Monday, January 4, 2021
In the 1960’s, Walt Disney Productions was riding high. While the studio had been largely successful for most of its 40+ years, it zoomed into the stratosphere at a time when other studios were rapidly losing ground to television and a changing entertainment landscape. When other studios shunned television in the 1950’s, Walt Disney had embraced it, using the new medium to promote his latest projects. He was handsomely rewarded for doing so; his amazing magic kingdom opened before a television audience of over 100 million viewers. Literally overnight, a pilgrimage to his magic kingdom in Anaheim, California became a dream of millions of children around the world.
While a great deal of the success the company enjoyed was credited to Walt Disney and his team of artists, the most important component to the company’s success was arguably
Walt’s brother Roy Disney. Roy’s contributions to the company are often overlooked and even when he is mentioned, he’s often portrayed as a skinflint who stood in the way of Walt Disney’s biggest dreams. In actuality, the Disney brothers had a relationship that was closer and more complex than most articles or books depict. (This site is guilty of this as well.) So to kick off the new year, we shall correct this oversight by bringing you the story of the lesser known Disney brother- Roy Oliver Disney.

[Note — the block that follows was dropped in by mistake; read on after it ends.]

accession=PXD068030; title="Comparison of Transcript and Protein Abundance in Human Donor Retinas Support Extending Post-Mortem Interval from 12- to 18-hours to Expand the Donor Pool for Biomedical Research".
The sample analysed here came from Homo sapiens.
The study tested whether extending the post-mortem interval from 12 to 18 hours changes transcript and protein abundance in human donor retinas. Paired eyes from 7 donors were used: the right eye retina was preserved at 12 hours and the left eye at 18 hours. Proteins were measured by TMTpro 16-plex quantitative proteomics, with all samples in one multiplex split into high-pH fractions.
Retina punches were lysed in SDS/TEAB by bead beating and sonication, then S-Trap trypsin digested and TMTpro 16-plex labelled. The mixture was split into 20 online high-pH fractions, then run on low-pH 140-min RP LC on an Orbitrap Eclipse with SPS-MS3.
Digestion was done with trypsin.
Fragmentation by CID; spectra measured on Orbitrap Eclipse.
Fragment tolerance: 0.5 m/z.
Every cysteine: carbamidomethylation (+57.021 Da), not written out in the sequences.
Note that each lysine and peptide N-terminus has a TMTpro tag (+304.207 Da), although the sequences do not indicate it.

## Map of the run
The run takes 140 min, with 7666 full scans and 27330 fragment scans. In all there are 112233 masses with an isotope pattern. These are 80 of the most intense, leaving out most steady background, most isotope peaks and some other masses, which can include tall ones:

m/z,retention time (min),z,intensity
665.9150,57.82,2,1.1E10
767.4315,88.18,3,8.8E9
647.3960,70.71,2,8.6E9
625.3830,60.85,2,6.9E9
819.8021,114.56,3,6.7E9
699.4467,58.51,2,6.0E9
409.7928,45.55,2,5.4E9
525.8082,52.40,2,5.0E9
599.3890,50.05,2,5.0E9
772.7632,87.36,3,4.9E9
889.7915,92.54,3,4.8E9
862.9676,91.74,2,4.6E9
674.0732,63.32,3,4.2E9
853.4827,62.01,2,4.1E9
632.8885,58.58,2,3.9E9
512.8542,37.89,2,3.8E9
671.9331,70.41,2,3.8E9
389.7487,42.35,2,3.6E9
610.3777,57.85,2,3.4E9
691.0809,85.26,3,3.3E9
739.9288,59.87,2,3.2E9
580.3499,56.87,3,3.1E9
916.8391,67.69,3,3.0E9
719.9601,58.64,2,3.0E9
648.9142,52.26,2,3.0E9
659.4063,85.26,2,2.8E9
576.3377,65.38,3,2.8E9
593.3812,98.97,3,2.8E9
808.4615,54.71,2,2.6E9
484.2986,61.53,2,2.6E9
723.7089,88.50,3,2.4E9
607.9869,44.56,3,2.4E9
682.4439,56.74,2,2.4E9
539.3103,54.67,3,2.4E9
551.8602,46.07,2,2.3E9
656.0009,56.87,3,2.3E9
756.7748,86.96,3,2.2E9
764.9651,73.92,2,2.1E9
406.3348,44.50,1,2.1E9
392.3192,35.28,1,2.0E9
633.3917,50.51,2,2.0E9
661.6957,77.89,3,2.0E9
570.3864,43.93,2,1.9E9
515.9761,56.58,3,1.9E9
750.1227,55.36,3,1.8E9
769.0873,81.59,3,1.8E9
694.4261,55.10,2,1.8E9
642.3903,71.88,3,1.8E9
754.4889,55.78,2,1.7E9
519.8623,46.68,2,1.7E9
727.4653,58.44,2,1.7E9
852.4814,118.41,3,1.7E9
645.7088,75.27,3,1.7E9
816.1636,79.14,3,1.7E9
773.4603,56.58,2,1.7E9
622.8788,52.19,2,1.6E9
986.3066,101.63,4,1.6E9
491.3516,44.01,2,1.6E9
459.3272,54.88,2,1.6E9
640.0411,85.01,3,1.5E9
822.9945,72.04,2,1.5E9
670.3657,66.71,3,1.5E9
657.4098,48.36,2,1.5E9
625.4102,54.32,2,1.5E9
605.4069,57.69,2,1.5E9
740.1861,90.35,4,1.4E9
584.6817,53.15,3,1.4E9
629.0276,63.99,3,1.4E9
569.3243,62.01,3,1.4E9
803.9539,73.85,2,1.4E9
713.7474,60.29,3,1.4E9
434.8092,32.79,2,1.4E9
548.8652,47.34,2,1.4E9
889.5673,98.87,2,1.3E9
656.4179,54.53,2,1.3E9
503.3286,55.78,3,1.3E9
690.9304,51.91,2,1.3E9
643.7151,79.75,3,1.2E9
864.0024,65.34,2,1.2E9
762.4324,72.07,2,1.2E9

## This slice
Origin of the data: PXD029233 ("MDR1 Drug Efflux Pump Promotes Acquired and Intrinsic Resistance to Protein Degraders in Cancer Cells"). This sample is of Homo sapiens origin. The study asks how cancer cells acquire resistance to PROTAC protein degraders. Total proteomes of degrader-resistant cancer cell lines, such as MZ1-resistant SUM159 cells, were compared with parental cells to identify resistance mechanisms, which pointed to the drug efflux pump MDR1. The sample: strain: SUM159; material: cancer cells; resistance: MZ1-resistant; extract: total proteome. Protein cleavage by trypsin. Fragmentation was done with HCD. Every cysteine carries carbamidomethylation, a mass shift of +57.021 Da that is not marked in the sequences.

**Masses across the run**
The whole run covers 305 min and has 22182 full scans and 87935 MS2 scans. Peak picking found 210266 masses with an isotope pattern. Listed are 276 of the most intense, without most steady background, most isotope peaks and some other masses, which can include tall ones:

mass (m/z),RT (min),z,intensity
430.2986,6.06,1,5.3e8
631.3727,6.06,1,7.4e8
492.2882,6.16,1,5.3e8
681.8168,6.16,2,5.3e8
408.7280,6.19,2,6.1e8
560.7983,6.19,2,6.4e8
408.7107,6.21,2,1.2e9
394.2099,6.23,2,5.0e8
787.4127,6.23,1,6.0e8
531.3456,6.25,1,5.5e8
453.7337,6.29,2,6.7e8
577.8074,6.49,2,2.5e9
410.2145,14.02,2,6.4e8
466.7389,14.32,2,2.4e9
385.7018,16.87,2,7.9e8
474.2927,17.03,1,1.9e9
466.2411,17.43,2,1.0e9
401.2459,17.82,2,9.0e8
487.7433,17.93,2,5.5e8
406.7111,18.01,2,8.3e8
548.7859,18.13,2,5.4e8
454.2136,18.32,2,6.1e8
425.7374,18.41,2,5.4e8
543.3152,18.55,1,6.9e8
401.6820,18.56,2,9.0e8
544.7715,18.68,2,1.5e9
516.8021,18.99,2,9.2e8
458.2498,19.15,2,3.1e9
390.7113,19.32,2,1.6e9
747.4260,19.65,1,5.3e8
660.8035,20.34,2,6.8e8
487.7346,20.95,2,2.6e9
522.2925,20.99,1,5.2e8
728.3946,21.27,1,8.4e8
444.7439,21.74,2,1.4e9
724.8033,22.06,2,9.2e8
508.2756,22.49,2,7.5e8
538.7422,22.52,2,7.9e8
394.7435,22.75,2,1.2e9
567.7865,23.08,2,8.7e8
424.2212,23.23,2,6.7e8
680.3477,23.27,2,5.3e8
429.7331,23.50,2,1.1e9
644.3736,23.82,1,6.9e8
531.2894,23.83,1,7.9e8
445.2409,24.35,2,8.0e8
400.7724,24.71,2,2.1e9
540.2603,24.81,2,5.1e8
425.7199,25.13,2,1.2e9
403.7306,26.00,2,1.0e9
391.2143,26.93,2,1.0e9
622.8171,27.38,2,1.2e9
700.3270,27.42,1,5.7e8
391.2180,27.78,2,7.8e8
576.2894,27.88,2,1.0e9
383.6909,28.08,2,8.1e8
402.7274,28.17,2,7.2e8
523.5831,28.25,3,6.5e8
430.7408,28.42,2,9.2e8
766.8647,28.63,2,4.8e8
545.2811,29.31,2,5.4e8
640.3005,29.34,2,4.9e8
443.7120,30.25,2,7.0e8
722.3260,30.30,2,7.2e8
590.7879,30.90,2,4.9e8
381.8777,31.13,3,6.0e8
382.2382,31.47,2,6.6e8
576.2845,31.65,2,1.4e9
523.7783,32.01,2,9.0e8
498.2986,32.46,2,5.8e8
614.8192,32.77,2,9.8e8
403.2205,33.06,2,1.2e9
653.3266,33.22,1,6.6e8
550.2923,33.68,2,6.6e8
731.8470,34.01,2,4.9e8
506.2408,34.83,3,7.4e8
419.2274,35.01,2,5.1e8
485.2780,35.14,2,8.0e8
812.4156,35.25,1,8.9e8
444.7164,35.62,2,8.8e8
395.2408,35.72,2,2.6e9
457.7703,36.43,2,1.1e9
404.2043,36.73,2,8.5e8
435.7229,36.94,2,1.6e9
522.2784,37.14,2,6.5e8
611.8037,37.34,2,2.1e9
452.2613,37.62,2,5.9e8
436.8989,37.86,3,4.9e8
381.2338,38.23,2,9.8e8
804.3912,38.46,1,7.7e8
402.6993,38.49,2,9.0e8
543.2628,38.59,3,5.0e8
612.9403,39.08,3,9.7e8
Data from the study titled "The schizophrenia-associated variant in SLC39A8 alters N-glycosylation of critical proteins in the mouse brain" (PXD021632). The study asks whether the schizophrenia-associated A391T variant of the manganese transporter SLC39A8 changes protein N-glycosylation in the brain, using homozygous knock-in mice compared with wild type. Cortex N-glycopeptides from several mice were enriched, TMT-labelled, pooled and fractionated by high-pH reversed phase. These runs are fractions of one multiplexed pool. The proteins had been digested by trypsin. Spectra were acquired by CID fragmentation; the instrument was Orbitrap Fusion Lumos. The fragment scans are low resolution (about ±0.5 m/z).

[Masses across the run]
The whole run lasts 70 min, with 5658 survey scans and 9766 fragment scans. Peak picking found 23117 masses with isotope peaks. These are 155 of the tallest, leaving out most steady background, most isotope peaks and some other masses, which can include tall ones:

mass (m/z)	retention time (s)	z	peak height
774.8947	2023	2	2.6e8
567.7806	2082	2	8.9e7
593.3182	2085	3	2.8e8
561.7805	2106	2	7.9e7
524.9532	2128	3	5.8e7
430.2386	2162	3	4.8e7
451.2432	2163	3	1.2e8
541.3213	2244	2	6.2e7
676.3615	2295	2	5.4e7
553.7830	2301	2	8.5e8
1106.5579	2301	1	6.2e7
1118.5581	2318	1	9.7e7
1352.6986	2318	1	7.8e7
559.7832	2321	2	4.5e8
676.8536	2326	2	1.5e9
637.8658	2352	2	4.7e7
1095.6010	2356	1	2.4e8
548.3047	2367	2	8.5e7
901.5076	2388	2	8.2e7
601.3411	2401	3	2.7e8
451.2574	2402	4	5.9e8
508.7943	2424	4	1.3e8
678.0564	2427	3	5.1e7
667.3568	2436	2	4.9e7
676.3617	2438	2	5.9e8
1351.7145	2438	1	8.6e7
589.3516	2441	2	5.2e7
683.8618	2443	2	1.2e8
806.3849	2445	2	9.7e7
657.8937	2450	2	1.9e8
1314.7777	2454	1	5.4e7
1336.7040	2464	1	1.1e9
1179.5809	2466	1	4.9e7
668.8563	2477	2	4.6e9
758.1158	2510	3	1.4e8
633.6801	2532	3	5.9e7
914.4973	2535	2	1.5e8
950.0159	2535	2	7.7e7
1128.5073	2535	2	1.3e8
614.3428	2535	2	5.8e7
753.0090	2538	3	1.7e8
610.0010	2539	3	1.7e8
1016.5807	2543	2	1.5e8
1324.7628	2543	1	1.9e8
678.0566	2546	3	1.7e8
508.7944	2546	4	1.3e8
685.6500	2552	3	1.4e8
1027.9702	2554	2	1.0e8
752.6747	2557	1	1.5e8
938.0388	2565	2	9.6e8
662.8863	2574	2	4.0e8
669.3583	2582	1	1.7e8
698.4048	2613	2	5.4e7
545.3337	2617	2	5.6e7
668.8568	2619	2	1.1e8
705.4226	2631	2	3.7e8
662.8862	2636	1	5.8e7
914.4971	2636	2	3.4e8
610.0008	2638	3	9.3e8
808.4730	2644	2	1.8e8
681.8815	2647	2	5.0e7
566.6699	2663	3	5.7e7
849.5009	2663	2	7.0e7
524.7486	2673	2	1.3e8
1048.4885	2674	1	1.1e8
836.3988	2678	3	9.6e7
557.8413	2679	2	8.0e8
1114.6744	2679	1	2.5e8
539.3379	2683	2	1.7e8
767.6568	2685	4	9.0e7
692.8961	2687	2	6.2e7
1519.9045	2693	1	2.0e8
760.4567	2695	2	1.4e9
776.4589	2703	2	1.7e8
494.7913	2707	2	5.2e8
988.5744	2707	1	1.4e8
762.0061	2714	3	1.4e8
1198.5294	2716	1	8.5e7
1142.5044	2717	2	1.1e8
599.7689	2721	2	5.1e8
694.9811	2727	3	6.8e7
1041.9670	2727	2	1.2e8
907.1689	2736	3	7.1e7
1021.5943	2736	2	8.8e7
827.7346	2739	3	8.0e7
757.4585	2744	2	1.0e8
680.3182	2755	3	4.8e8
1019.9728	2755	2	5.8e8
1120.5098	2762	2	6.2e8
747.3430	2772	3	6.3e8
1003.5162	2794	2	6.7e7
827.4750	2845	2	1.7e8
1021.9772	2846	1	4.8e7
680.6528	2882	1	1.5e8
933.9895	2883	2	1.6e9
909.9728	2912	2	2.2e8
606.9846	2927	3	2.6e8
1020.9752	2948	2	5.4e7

“You can design, create, and build the most wonderful place in the world but it takes people to make the dream a reality.”
- Walt Disney
While Mickey Mouse, Snow White and DISNEYLAND began as one man’s dream, they eventually became the dreams of so many more people who helped those dreams come true. In “Disney People”, we’ll tell the stories of those people who helped Walt Disney turn his dreams into reality.
Friday, January 1, 2021
Ron Dominguez, Disney Legend and the only person who could literally say that he grew up on the land that would eventually become DISNEYLAND Park, has passed away at the age of 85.